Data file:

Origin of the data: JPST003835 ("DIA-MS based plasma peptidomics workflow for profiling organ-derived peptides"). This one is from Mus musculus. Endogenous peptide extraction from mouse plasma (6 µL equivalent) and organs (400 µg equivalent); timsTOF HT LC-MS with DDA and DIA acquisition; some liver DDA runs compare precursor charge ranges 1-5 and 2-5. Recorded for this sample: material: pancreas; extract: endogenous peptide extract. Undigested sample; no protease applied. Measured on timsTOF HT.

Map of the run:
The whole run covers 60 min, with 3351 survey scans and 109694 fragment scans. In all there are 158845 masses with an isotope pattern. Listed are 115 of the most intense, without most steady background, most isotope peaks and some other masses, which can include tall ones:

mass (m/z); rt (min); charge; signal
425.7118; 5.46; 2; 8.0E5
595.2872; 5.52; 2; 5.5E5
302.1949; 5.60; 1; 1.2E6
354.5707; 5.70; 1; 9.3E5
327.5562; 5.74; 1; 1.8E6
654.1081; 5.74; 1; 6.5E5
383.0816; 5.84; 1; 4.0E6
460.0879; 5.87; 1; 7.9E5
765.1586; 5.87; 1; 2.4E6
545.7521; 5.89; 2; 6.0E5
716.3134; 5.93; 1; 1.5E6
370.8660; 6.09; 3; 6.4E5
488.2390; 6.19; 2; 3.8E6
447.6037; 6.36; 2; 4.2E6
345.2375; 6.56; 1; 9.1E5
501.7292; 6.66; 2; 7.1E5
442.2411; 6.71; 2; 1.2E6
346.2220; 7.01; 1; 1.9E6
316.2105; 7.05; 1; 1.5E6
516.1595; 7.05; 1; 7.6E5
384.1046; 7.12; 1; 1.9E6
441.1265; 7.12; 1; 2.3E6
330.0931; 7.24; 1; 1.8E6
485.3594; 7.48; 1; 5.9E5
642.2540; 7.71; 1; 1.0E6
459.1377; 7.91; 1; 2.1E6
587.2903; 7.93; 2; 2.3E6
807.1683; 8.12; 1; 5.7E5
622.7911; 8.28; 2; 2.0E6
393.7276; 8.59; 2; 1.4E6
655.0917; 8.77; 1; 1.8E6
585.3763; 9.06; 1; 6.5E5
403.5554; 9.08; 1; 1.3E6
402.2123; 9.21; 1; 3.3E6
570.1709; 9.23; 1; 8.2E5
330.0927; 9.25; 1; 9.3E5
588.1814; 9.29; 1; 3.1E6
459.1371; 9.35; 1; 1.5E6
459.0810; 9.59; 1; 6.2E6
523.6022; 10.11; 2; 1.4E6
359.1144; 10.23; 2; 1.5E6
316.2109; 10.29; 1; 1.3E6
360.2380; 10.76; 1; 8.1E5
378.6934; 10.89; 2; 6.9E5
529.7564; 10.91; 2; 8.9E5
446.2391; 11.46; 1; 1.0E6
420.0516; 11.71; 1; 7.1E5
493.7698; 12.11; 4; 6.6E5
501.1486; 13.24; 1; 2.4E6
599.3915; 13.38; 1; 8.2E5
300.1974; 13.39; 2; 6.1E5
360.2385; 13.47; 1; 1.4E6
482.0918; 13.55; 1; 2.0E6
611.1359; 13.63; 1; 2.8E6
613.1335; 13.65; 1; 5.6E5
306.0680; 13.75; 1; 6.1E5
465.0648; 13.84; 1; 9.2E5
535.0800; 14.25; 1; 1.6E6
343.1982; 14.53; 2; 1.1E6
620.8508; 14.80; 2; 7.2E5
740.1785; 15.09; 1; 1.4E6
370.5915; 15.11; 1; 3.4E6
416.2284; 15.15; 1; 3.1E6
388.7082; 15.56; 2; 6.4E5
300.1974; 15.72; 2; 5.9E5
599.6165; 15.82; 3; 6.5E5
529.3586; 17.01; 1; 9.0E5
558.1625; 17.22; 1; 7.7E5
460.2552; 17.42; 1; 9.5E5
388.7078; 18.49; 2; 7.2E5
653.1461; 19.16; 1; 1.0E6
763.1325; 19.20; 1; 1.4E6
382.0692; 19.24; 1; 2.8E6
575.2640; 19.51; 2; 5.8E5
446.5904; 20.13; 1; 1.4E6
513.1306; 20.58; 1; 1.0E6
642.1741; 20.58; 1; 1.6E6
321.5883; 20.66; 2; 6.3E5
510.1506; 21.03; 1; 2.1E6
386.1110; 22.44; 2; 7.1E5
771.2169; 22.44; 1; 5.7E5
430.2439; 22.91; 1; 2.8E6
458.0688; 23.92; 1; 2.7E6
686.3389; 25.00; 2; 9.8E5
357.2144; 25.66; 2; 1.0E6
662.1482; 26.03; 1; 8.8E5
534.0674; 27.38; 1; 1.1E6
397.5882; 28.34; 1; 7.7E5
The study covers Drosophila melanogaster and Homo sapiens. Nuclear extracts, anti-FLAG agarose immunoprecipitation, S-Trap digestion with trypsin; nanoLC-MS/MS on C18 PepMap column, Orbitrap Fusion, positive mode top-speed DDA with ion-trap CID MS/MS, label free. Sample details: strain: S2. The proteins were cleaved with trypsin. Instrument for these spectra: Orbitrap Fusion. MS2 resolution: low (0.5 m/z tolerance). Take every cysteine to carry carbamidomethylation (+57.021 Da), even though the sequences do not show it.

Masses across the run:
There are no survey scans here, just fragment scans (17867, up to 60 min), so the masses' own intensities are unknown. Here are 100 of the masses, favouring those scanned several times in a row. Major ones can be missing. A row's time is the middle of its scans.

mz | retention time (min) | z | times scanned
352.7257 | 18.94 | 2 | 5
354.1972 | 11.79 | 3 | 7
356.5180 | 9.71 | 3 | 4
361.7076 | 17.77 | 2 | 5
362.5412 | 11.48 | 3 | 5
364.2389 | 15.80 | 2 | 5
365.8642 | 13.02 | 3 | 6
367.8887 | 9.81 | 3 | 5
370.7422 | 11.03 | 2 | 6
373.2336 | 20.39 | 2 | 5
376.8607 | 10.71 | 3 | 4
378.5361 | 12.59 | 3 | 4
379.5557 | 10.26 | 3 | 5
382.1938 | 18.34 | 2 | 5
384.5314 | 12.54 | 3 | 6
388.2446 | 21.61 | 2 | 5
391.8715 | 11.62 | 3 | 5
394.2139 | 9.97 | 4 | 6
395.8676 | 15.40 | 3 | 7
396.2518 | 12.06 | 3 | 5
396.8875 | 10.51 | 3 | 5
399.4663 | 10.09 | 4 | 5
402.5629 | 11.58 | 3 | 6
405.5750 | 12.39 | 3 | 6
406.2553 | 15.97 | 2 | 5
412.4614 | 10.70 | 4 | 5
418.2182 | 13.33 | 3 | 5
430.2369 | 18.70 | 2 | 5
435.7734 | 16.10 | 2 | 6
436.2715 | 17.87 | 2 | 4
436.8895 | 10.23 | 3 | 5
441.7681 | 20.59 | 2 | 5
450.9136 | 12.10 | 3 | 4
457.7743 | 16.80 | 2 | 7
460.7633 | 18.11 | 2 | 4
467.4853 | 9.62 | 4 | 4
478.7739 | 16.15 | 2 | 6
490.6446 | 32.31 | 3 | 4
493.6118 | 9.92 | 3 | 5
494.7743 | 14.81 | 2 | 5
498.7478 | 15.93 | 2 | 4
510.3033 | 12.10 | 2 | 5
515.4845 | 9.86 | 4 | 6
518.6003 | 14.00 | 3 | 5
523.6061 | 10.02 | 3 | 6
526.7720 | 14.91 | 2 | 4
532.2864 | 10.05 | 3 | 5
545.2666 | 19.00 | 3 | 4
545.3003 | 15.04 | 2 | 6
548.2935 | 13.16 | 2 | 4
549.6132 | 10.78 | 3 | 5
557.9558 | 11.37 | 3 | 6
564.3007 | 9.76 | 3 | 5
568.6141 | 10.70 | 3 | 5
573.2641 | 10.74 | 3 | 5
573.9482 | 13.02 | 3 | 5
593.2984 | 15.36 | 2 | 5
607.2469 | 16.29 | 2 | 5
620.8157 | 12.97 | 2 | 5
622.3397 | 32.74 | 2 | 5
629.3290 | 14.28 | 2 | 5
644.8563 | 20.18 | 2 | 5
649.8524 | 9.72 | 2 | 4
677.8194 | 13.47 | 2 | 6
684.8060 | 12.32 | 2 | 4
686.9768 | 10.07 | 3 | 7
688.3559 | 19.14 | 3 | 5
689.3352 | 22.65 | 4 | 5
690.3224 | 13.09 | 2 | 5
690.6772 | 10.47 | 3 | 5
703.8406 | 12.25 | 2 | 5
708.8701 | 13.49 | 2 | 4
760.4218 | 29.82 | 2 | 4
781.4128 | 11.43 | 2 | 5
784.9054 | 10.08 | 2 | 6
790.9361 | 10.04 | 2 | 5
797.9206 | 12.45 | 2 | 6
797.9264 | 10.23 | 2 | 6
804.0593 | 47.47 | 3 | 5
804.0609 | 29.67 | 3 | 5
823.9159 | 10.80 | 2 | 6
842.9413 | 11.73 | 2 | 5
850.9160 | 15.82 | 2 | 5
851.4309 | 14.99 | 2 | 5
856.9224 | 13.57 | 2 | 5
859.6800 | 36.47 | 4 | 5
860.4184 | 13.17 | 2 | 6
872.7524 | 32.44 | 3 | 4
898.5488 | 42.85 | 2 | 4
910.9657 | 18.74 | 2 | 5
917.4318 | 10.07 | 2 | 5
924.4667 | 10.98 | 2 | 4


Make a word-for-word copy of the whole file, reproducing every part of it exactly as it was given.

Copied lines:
Origin of the data: JPST003835 ("DIA-MS based plasma peptidomics workflow for profiling organ-derived peptides"). This one is from Mus musculus. Endogenous peptide extraction from mouse plasma (6 µL equivalent) and organs (400 µg equivalent); timsTOF HT LC-MS with DDA and DIA acquisition; some liver DDA runs compare precursor charge ranges 1-5 and 2-5. Recorded for this sample: material: pancreas; extract: endogenous peptide extract. Undigested sample; no protease applied. Measured on timsTOF HT.

Map of the run:
The whole run covers 60 min, with 3351 survey scans and 109694 fragment scans. In all there are 158845 masses with an isotope pattern. Listed are 115 of the most intense, without most steady background, most isotope peaks and some other masses, which can include tall ones:

mass (m/z); rt (min); charge; signal
425.7118; 5.46; 2; 8.0E5
595.2872; 5.52; 2; 5.5E5
302.1949; 5.60; 1; 1.2E6
354.5707; 5.70; 1; 9.3E5
327.5562; 5.74; 1; 1.8E6
654.1081; 5.74; 1; 6.5E5
383.0816; 5.84; 1; 4.0E6
460.0879; 5.87; 1; 7.9E5
765.1586; 5.87; 1; 2.4E6
545.7521; 5.89; 2; 6.0E5
716.3134; 5.93; 1; 1.5E6
370.8660; 6.09; 3; 6.4E5
488.2390; 6.19; 2; 3.8E6
447.6037; 6.36; 2; 4.2E6
345.2375; 6.56; 1; 9.1E5
501.7292; 6.66; 2; 7.1E5
442.2411; 6.71; 2; 1.2E6
346.2220; 7.01; 1; 1.9E6
316.2105; 7.05; 1; 1.5E6
516.1595; 7.05; 1; 7.6E5
384.1046; 7.12; 1; 1.9E6
441.1265; 7.12; 1; 2.3E6
330.0931; 7.24; 1; 1.8E6
485.3594; 7.48; 1; 5.9E5
642.2540; 7.71; 1; 1.0E6
459.1377; 7.91; 1; 2.1E6
587.2903; 7.93; 2; 2.3E6
807.1683; 8.12; 1; 5.7E5
622.7911; 8.28; 2; 2.0E6
393.7276; 8.59; 2; 1.4E6
655.0917; 8.77; 1; 1.8E6
585.3763; 9.06; 1; 6.5E5
403.5554; 9.08; 1; 1.3E6
402.2123; 9.21; 1; 3.3E6
570.1709; 9.23; 1; 8.2E5
330.0927; 9.25; 1; 9.3E5
588.1814; 9.29; 1; 3.1E6
459.1371; 9.35; 1; 1.5E6
459.0810; 9.59; 1; 6.2E6
523.6022; 10.11; 2; 1.4E6
359.1144; 10.23; 2; 1.5E6
316.2109; 10.29; 1; 1.3E6
360.2380; 10.76; 1; 8.1E5
378.6934; 10.89; 2; 6.9E5
529.7564; 10.91; 2; 8.9E5
446.2391; 11.46; 1; 1.0E6
420.0516; 11.71; 1; 7.1E5
493.7698; 12.11; 4; 6.6E5
501.1486; 13.24; 1; 2.4E6
599.3915; 13.38; 1; 8.2E5
300.1974; 13.39; 2; 6.1E5
360.2385; 13.47; 1; 1.4E6
482.0918; 13.55; 1; 2.0E6
611.1359; 13.63; 1; 2.8E6
613.1335; 13.65; 1; 5.6E5
306.0680; 13.75; 1; 6.1E5
465.0648; 13.84; 1; 9.2E5
535.0800; 14.25; 1; 1.6E6
343.1982; 14.53; 2; 1.1E6
620.8508; 14.80; 2; 7.2E5
740.1785; 15.09; 1; 1.4E6
370.5915; 15.11; 1; 3.4E6
416.2284; 15.15; 1; 3.1E6
388.7082; 15.56; 2; 6.4E5
300.1974; 15.72; 2; 5.9E5
599.6165; 15.82; 3; 6.5E5
529.3586; 17.01; 1; 9.0E5
558.1625; 17.22; 1; 7.7E5
460.2552; 17.42; 1; 9.5E5
388.7078; 18.49; 2; 7.2E5
653.1461; 19.16; 1; 1.0E6
763.1325; 19.20; 1; 1.4E6
382.0692; 19.24; 1; 2.8E6
575.2640; 19.51; 2; 5.8E5
446.5904; 20.13; 1; 1.4E6
513.1306; 20.58; 1; 1.0E6
642.1741; 20.58; 1; 1.6E6
321.5883; 20.66; 2; 6.3E5
510.1506; 21.03; 1; 2.1E6
386.1110; 22.44; 2; 7.1E5
771.2169; 22.44; 1; 5.7E5
430.2439; 22.91; 1; 2.8E6
458.0688; 23.92; 1; 2.7E6
686.3389; 25.00; 2; 9.8E5
357.2144; 25.66; 2; 1.0E6
662.1482; 26.03; 1; 8.8E5
534.0674; 27.38; 1; 1.1E6
397.5882; 28.34; 1; 7.7E5
The study covers Drosophila melanogaster and Homo sapiens. Nuclear extracts, anti-FLAG agarose immunoprecipitation, S-Trap digestion with trypsin; nanoLC-MS/MS on C18 PepMap column, Orbitrap Fusion, positive mode top-speed DDA with ion-trap CID MS/MS, label free. Sample details: strain: S2. The proteins were cleaved with trypsin. Instrument for these spectra: Orbitrap Fusion. MS2 resolution: low (0.5 m/z tolerance). Take every cysteine to carry carbamidomethylation (+57.021 Da), even though the sequences do not show it.

Masses across the run:
There are no survey scans here, just fragment scans (17867, up to 60 min), so the masses' own intensities are unknown. Here are 100 of the masses, favouring those scanned several times in a row. Major ones can be missing. A row's time is the middle of its scans.

mz | retention time (min) | z | times scanned
352.7257 | 18.94 | 2 | 5
354.1972 | 11.79 | 3 | 7
356.5180 | 9.71 | 3 | 4
361.7076 | 17.77 | 2 | 5
362.5412 | 11.48 | 3 | 5
364.2389 | 15.80 | 2 | 5
365.8642 | 13.02 | 3 | 6
367.8887 | 9.81 | 3 | 5
370.7422 | 11.03 | 2 | 6
373.2336 | 20.39 | 2 | 5
376.8607 | 10.71 | 3 | 4
378.5361 | 12.59 | 3 | 4
379.5557 | 10.26 | 3 | 5
382.1938 | 18.34 | 2 | 5
384.5314 | 12.54 | 3 | 6
388.2446 | 21.61 | 2 | 5
391.8715 | 11.62 | 3 | 5
394.2139 | 9.97 | 4 | 6
395.8676 | 15.40 | 3 | 7
396.2518 | 12.06 | 3 | 5
396.8875 | 10.51 | 3 | 5
399.4663 | 10.09 | 4 | 5
402.5629 | 11.58 | 3 | 6
405.5750 | 12.39 | 3 | 6
406.2553 | 15.97 | 2 | 5
412.4614 | 10.70 | 4 | 5
418.2182 | 13.33 | 3 | 5
430.2369 | 18.70 | 2 | 5
435.7734 | 16.10 | 2 | 6
436.2715 | 17.87 | 2 | 4
436.8895 | 10.23 | 3 | 5
441.7681 | 20.59 | 2 | 5
450.9136 | 12.10 | 3 | 4
457.7743 | 16.80 | 2 | 7
460.7633 | 18.11 | 2 | 4
467.4853 | 9.62 | 4 | 4
478.7739 | 16.15 | 2 | 6
490.6446 | 32.31 | 3 | 4
493.6118 | 9.92 | 3 | 5
494.7743 | 14.81 | 2 | 5
498.7478 | 15.93 | 2 | 4
510.3033 | 12.10 | 2 | 5
515.4845 | 9.86 | 4 | 6
518.6003 | 14.00 | 3 | 5
523.6061 | 10.02 | 3 | 6
526.7720 | 14.91 | 2 | 4
532.2864 | 10.05 | 3 | 5
545.2666 | 19.00 | 3 | 4
545.3003 | 15.04 | 2 | 6
548.2935 | 13.16 | 2 | 4
549.6132 | 10.78 | 3 | 5
557.9558 | 11.37 | 3 | 6
564.3007 | 9.76 | 3 | 5
568.6141 | 10.70 | 3 | 5
573.2641 | 10.74 | 3 | 5
573.9482 | 13.02 | 3 | 5
593.2984 | 15.36 | 2 | 5
607.2469 | 16.29 | 2 | 5
620.8157 | 12.97 | 2 | 5
622.3397 | 32.74 | 2 | 5
629.3290 | 14.28 | 2 | 5
644.8563 | 20.18 | 2 | 5
649.8524 | 9.72 | 2 | 4
677.8194 | 13.47 | 2 | 6
684.8060 | 12.32 | 2 | 4
686.9768 | 10.07 | 3 | 7
688.3559 | 19.14 | 3 | 5
689.3352 | 22.65 | 4 | 5
690.3224 | 13.09 | 2 | 5
690.6772 | 10.47 | 3 | 5
703.8406 | 12.25 | 2 | 5
708.8701 | 13.49 | 2 | 4
760.4218 | 29.82 | 2 | 4
781.4128 | 11.43 | 2 | 5
784.9054 | 10.08 | 2 | 6
790.9361 | 10.04 | 2 | 5
797.9206 | 12.45 | 2 | 6
797.9264 | 10.23 | 2 | 6
804.0593 | 47.47 | 3 | 5
804.0609 | 29.67 | 3 | 5
823.9159 | 10.80 | 2 | 6
842.9413 | 11.73 | 2 | 5
850.9160 | 15.82 | 2 | 5
851.4309 | 14.99 | 2 | 5
856.9224 | 13.57 | 2 | 5
859.6800 | 36.47 | 4 | 5
860.4184 | 13.17 | 2 | 6
872.7524 | 32.44 | 3 | 4
898.5488 | 42.85 | 2 | 4
910.9657 | 18.74 | 2 | 5
917.4318 | 10.07 | 2 | 5
924.4667 | 10.98 | 2 | 4